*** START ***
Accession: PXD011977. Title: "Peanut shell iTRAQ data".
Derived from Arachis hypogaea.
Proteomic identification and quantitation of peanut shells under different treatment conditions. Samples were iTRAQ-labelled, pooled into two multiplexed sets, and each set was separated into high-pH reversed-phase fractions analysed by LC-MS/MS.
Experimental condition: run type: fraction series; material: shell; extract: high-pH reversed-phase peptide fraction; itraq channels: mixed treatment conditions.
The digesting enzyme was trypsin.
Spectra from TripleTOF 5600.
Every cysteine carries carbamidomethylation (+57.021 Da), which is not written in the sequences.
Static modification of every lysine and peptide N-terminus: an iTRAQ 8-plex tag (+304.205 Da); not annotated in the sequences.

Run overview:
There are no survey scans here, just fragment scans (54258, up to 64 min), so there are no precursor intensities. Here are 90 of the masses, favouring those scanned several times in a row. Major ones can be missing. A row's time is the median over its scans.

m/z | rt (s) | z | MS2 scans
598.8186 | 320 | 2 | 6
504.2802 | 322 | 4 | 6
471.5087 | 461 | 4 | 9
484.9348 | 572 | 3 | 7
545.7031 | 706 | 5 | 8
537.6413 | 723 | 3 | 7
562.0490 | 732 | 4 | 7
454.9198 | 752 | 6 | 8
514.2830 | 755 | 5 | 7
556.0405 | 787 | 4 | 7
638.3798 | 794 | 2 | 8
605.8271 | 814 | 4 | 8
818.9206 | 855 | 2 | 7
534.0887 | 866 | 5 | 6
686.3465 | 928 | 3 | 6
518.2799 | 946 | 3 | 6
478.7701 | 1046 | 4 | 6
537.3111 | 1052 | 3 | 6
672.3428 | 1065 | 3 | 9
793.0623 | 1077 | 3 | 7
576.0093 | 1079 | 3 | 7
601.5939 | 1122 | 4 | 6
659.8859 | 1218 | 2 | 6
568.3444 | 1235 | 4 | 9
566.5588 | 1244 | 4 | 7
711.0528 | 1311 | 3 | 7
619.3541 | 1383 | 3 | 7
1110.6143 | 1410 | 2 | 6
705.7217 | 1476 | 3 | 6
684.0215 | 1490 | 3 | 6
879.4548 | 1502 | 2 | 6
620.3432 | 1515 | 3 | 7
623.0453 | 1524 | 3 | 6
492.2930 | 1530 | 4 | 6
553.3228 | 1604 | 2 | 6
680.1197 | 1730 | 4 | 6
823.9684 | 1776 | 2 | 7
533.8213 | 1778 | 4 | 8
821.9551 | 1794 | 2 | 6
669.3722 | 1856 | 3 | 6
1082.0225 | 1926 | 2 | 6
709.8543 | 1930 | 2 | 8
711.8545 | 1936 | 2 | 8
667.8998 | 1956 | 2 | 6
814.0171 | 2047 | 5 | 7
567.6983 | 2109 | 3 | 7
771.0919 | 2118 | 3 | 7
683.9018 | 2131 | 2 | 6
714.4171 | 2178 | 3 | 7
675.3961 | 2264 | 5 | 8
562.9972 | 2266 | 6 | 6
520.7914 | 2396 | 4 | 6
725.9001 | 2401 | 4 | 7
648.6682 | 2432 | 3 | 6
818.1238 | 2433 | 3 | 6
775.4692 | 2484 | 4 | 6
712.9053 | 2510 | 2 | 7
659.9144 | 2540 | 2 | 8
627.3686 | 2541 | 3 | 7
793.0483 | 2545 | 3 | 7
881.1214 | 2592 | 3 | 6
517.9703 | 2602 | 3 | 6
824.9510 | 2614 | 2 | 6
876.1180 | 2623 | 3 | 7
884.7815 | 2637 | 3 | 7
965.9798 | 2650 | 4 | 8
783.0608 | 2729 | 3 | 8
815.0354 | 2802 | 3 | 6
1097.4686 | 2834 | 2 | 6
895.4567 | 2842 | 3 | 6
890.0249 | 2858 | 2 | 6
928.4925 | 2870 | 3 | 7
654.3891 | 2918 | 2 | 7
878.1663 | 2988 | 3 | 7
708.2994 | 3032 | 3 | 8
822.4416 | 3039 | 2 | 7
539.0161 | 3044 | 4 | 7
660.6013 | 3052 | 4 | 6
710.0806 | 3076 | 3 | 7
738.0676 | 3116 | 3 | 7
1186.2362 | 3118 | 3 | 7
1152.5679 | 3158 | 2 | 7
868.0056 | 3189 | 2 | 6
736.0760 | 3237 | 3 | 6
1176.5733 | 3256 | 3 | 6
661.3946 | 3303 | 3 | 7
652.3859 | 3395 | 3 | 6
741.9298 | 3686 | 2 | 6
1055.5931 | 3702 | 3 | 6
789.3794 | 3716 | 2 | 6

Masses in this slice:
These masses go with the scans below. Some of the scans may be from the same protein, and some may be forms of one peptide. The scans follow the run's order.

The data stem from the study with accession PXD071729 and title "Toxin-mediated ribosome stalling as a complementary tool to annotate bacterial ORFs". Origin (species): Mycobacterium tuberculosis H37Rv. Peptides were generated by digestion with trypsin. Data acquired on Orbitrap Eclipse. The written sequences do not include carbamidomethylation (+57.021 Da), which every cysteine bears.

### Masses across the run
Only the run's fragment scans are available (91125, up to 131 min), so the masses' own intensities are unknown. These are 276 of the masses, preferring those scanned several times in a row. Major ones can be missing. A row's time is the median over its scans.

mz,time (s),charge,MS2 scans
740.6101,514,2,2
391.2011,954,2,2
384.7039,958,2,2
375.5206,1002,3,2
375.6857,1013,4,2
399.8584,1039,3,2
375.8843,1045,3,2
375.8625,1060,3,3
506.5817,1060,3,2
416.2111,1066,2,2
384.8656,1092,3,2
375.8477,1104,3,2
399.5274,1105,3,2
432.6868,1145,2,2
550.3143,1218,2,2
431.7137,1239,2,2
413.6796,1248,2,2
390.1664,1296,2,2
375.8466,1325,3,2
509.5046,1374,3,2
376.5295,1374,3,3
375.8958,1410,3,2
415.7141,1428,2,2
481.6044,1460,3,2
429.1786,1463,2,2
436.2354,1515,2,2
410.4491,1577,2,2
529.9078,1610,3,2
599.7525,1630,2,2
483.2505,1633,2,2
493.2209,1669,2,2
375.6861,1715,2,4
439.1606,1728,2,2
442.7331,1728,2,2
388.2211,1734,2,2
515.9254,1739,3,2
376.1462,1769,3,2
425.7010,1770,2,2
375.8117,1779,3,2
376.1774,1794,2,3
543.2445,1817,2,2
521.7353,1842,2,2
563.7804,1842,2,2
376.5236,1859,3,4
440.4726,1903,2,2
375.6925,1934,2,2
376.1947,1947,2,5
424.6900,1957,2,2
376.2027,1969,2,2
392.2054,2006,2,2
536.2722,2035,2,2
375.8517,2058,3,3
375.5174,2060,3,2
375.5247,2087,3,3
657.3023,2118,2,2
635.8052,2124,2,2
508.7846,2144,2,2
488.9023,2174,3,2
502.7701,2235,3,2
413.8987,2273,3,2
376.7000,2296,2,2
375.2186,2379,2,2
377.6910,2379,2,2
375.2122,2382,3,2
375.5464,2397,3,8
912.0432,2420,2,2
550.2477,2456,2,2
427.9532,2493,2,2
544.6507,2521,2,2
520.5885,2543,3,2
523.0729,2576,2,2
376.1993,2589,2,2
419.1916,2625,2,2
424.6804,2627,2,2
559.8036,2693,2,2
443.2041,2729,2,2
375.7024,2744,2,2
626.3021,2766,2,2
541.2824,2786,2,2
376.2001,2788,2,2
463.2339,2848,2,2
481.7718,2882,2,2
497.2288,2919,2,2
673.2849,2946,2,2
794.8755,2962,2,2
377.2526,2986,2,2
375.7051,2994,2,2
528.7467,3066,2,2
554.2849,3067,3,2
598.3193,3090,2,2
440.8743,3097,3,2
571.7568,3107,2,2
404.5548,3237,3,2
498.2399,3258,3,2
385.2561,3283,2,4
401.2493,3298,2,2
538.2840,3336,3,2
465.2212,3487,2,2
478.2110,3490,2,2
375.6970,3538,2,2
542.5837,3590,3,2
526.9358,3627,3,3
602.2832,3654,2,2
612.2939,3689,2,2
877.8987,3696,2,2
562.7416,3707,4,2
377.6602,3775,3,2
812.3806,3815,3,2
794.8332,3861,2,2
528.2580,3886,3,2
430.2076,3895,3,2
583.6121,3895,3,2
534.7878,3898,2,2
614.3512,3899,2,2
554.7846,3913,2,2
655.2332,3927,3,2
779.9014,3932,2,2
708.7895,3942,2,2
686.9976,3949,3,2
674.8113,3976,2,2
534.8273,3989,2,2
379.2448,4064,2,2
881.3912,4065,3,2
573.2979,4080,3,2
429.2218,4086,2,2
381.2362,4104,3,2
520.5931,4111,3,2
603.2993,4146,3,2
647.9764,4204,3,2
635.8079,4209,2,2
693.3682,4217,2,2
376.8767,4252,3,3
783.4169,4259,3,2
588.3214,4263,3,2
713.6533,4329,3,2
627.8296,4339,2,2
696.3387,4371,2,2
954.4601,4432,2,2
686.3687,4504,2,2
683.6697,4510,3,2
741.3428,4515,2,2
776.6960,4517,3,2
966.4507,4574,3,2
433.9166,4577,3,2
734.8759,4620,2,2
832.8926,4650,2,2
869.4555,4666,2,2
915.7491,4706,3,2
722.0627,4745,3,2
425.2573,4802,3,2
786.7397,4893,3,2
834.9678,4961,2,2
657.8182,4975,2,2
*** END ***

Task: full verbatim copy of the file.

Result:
Accession: PXD011977. Title: "Peanut shell iTRAQ data".
Derived from Arachis hypogaea.
Proteomic identification and quantitation of peanut shells under different treatment conditions. Samples were iTRAQ-labelled, pooled into two multiplexed sets, and each set was separated into high-pH reversed-phase fractions analysed by LC-MS/MS.
Experimental condition: run type: fraction series; material: shell; extract: high-pH reversed-phase peptide fraction; itraq channels: mixed treatment conditions.
The digesting enzyme was trypsin.
Spectra from TripleTOF 5600.
Every cysteine carries carbamidomethylation (+57.021 Da), which is not written in the sequences.
Static modification of every lysine and peptide N-terminus: an iTRAQ 8-plex tag (+304.205 Da); not annotated in the sequences.

Run overview:
There are no survey scans here, just fragment scans (54258, up to 64 min), so there are no precursor intensities. Here are 90 of the masses, favouring those scanned several times in a row. Major ones can be missing. A row's time is the median over its scans.

m/z | rt (s) | z | MS2 scans
598.8186 | 320 | 2 | 6
504.2802 | 322 | 4 | 6
471.5087 | 461 | 4 | 9
484.9348 | 572 | 3 | 7
545.7031 | 706 | 5 | 8
537.6413 | 723 | 3 | 7
562.0490 | 732 | 4 | 7
454.9198 | 752 | 6 | 8
514.2830 | 755 | 5 | 7
556.0405 | 787 | 4 | 7
638.3798 | 794 | 2 | 8
605.8271 | 814 | 4 | 8
818.9206 | 855 | 2 | 7
534.0887 | 866 | 5 | 6
686.3465 | 928 | 3 | 6
518.2799 | 946 | 3 | 6
478.7701 | 1046 | 4 | 6
537.3111 | 1052 | 3 | 6
672.3428 | 1065 | 3 | 9
793.0623 | 1077 | 3 | 7
576.0093 | 1079 | 3 | 7
601.5939 | 1122 | 4 | 6
659.8859 | 1218 | 2 | 6
568.3444 | 1235 | 4 | 9
566.5588 | 1244 | 4 | 7
711.0528 | 1311 | 3 | 7
619.3541 | 1383 | 3 | 7
1110.6143 | 1410 | 2 | 6
705.7217 | 1476 | 3 | 6
684.0215 | 1490 | 3 | 6
879.4548 | 1502 | 2 | 6
620.3432 | 1515 | 3 | 7
623.0453 | 1524 | 3 | 6
492.2930 | 1530 | 4 | 6
553.3228 | 1604 | 2 | 6
680.1197 | 1730 | 4 | 6
823.9684 | 1776 | 2 | 7
533.8213 | 1778 | 4 | 8
821.9551 | 1794 | 2 | 6
669.3722 | 1856 | 3 | 6
1082.0225 | 1926 | 2 | 6
709.8543 | 1930 | 2 | 8
711.8545 | 1936 | 2 | 8
667.8998 | 1956 | 2 | 6
814.0171 | 2047 | 5 | 7
567.6983 | 2109 | 3 | 7
771.0919 | 2118 | 3 | 7
683.9018 | 2131 | 2 | 6
714.4171 | 2178 | 3 | 7
675.3961 | 2264 | 5 | 8
562.9972 | 2266 | 6 | 6
520.7914 | 2396 | 4 | 6
725.9001 | 2401 | 4 | 7
648.6682 | 2432 | 3 | 6
818.1238 | 2433 | 3 | 6
775.4692 | 2484 | 4 | 6
712.9053 | 2510 | 2 | 7
659.9144 | 2540 | 2 | 8
627.3686 | 2541 | 3 | 7
793.0483 | 2545 | 3 | 7
881.1214 | 2592 | 3 | 6
517.9703 | 2602 | 3 | 6
824.9510 | 2614 | 2 | 6
876.1180 | 2623 | 3 | 7
884.7815 | 2637 | 3 | 7
965.9798 | 2650 | 4 | 8
783.0608 | 2729 | 3 | 8
815.0354 | 2802 | 3 | 6
1097.4686 | 2834 | 2 | 6
895.4567 | 2842 | 3 | 6
890.0249 | 2858 | 2 | 6
928.4925 | 2870 | 3 | 7
654.3891 | 2918 | 2 | 7
878.1663 | 2988 | 3 | 7
708.2994 | 3032 | 3 | 8
822.4416 | 3039 | 2 | 7
539.0161 | 3044 | 4 | 7
660.6013 | 3052 | 4 | 6
710.0806 | 3076 | 3 | 7
738.0676 | 3116 | 3 | 7
1186.2362 | 3118 | 3 | 7
1152.5679 | 3158 | 2 | 7
868.0056 | 3189 | 2 | 6
736.0760 | 3237 | 3 | 6
1176.5733 | 3256 | 3 | 6
661.3946 | 3303 | 3 | 7
652.3859 | 3395 | 3 | 6
741.9298 | 3686 | 2 | 6
1055.5931 | 3702 | 3 | 6
789.3794 | 3716 | 2 | 6

Masses in this slice:
These masses go with the scans below. Some of the scans may be from the same protein, and some may be forms of one peptide. The scans follow the run's order.

The data stem from the study with accession PXD071729 and title "Toxin-mediated ribosome stalling as a complementary tool to annotate bacterial ORFs". Origin (species): Mycobacterium tuberculosis H37Rv. Peptides were generated by digestion with trypsin. Data acquired on Orbitrap Eclipse. The written sequences do not include carbamidomethylation (+57.021 Da), which every cysteine bears.

### Masses across the run
Only the run's fragment scans are available (91125, up to 131 min), so the masses' own intensities are unknown. These are 276 of the masses, preferring those scanned several times in a row. Major ones can be missing. A row's time is the median over its scans.

mz,time (s),charge,MS2 scans
740.6101,514,2,2
391.2011,954,2,2
384.7039,958,2,2
375.5206,1002,3,2
375.6857,1013,4,2
399.8584,1039,3,2
375.8843,1045,3,2
375.8625,1060,3,3
506.5817,1060,3,2
416.2111,1066,2,2
384.8656,1092,3,2
375.8477,1104,3,2
399.5274,1105,3,2
432.6868,1145,2,2
550.3143,1218,2,2
431.7137,1239,2,2
413.6796,1248,2,2
390.1664,1296,2,2
375.8466,1325,3,2
509.5046,1374,3,2
376.5295,1374,3,3
375.8958,1410,3,2
415.7141,1428,2,2
481.6044,1460,3,2
429.1786,1463,2,2
436.2354,1515,2,2
410.4491,1577,2,2
529.9078,1610,3,2
599.7525,1630,2,2
483.2505,1633,2,2
493.2209,1669,2,2
375.6861,1715,2,4
439.1606,1728,2,2
442.7331,1728,2,2
388.2211,1734,2,2
515.9254,1739,3,2
376.1462,1769,3,2
425.7010,1770,2,2
375.8117,1779,3,2
376.1774,1794,2,3
543.2445,1817,2,2
521.7353,1842,2,2
563.7804,1842,2,2
376.5236,1859,3,4
440.4726,1903,2,2
375.6925,1934,2,2
376.1947,1947,2,5
424.6900,1957,2,2
376.2027,1969,2,2
392.2054,2006,2,2
536.2722,2035,2,2
375.8517,2058,3,3
375.5174,2060,3,2
375.5247,2087,3,3
657.3023,2118,2,2
635.8052,2124,2,2
508.7846,2144,2,2
488.9023,2174,3,2
502.7701,2235,3,2
413.8987,2273,3,2
376.7000,2296,2,2
375.2186,2379,2,2
377.6910,2379,2,2
375.2122,2382,3,2
375.5464,2397,3,8
912.0432,2420,2,2
550.2477,2456,2,2
427.9532,2493,2,2
544.6507,2521,2,2
520.5885,2543,3,2
523.0729,2576,2,2
376.1993,2589,2,2
419.1916,2625,2,2
424.6804,2627,2,2
559.8036,2693,2,2
443.2041,2729,2,2
375.7024,2744,2,2
626.3021,2766,2,2
541.2824,2786,2,2
376.2001,2788,2,2
463.2339,2848,2,2
481.7718,2882,2,2
497.2288,2919,2,2
673.2849,2946,2,2
794.8755,2962,2,2
377.2526,2986,2,2
375.7051,2994,2,2
528.7467,3066,2,2
554.2849,3067,3,2
598.3193,3090,2,2
440.8743,3097,3,2
571.7568,3107,2,2
404.5548,3237,3,2
498.2399,3258,3,2
385.2561,3283,2,4
401.2493,3298,2,2
538.2840,3336,3,2
465.2212,3487,2,2
478.2110,3490,2,2
375.6970,3538,2,2
542.5837,3590,3,2
526.9358,3627,3,3
602.2832,3654,2,2
612.2939,3689,2,2
877.8987,3696,2,2
562.7416,3707,4,2
377.6602,3775,3,2
812.3806,3815,3,2
794.8332,3861,2,2
528.2580,3886,3,2
430.2076,3895,3,2
583.6121,3895,3,2
534.7878,3898,2,2
614.3512,3899,2,2
554.7846,3913,2,2
655.2332,3927,3,2
779.9014,3932,2,2
708.7895,3942,2,2
686.9976,3949,3,2
674.8113,3976,2,2
534.8273,3989,2,2
379.2448,4064,2,2
881.3912,4065,3,2
573.2979,4080,3,2
429.2218,4086,2,2
381.2362,4104,3,2
520.5931,4111,3,2
603.2993,4146,3,2
647.9764,4204,3,2
635.8079,4209,2,2
693.3682,4217,2,2
376.8767,4252,3,3
783.4169,4259,3,2
588.3214,4263,3,2
713.6533,4329,3,2
627.8296,4339,2,2
696.3387,4371,2,2
954.4601,4432,2,2
686.3687,4504,2,2
683.6697,4510,3,2
741.3428,4515,2,2
776.6960,4517,3,2
966.4507,4574,3,2
433.9166,4577,3,2
734.8759,4620,2,2
832.8926,4650,2,2
869.4555,4666,2,2
915.7491,4706,3,2
722.0627,4745,3,2
425.2573,4802,3,2
786.7397,4893,3,2
834.9678,4961,2,2
657.8182,4975,2,2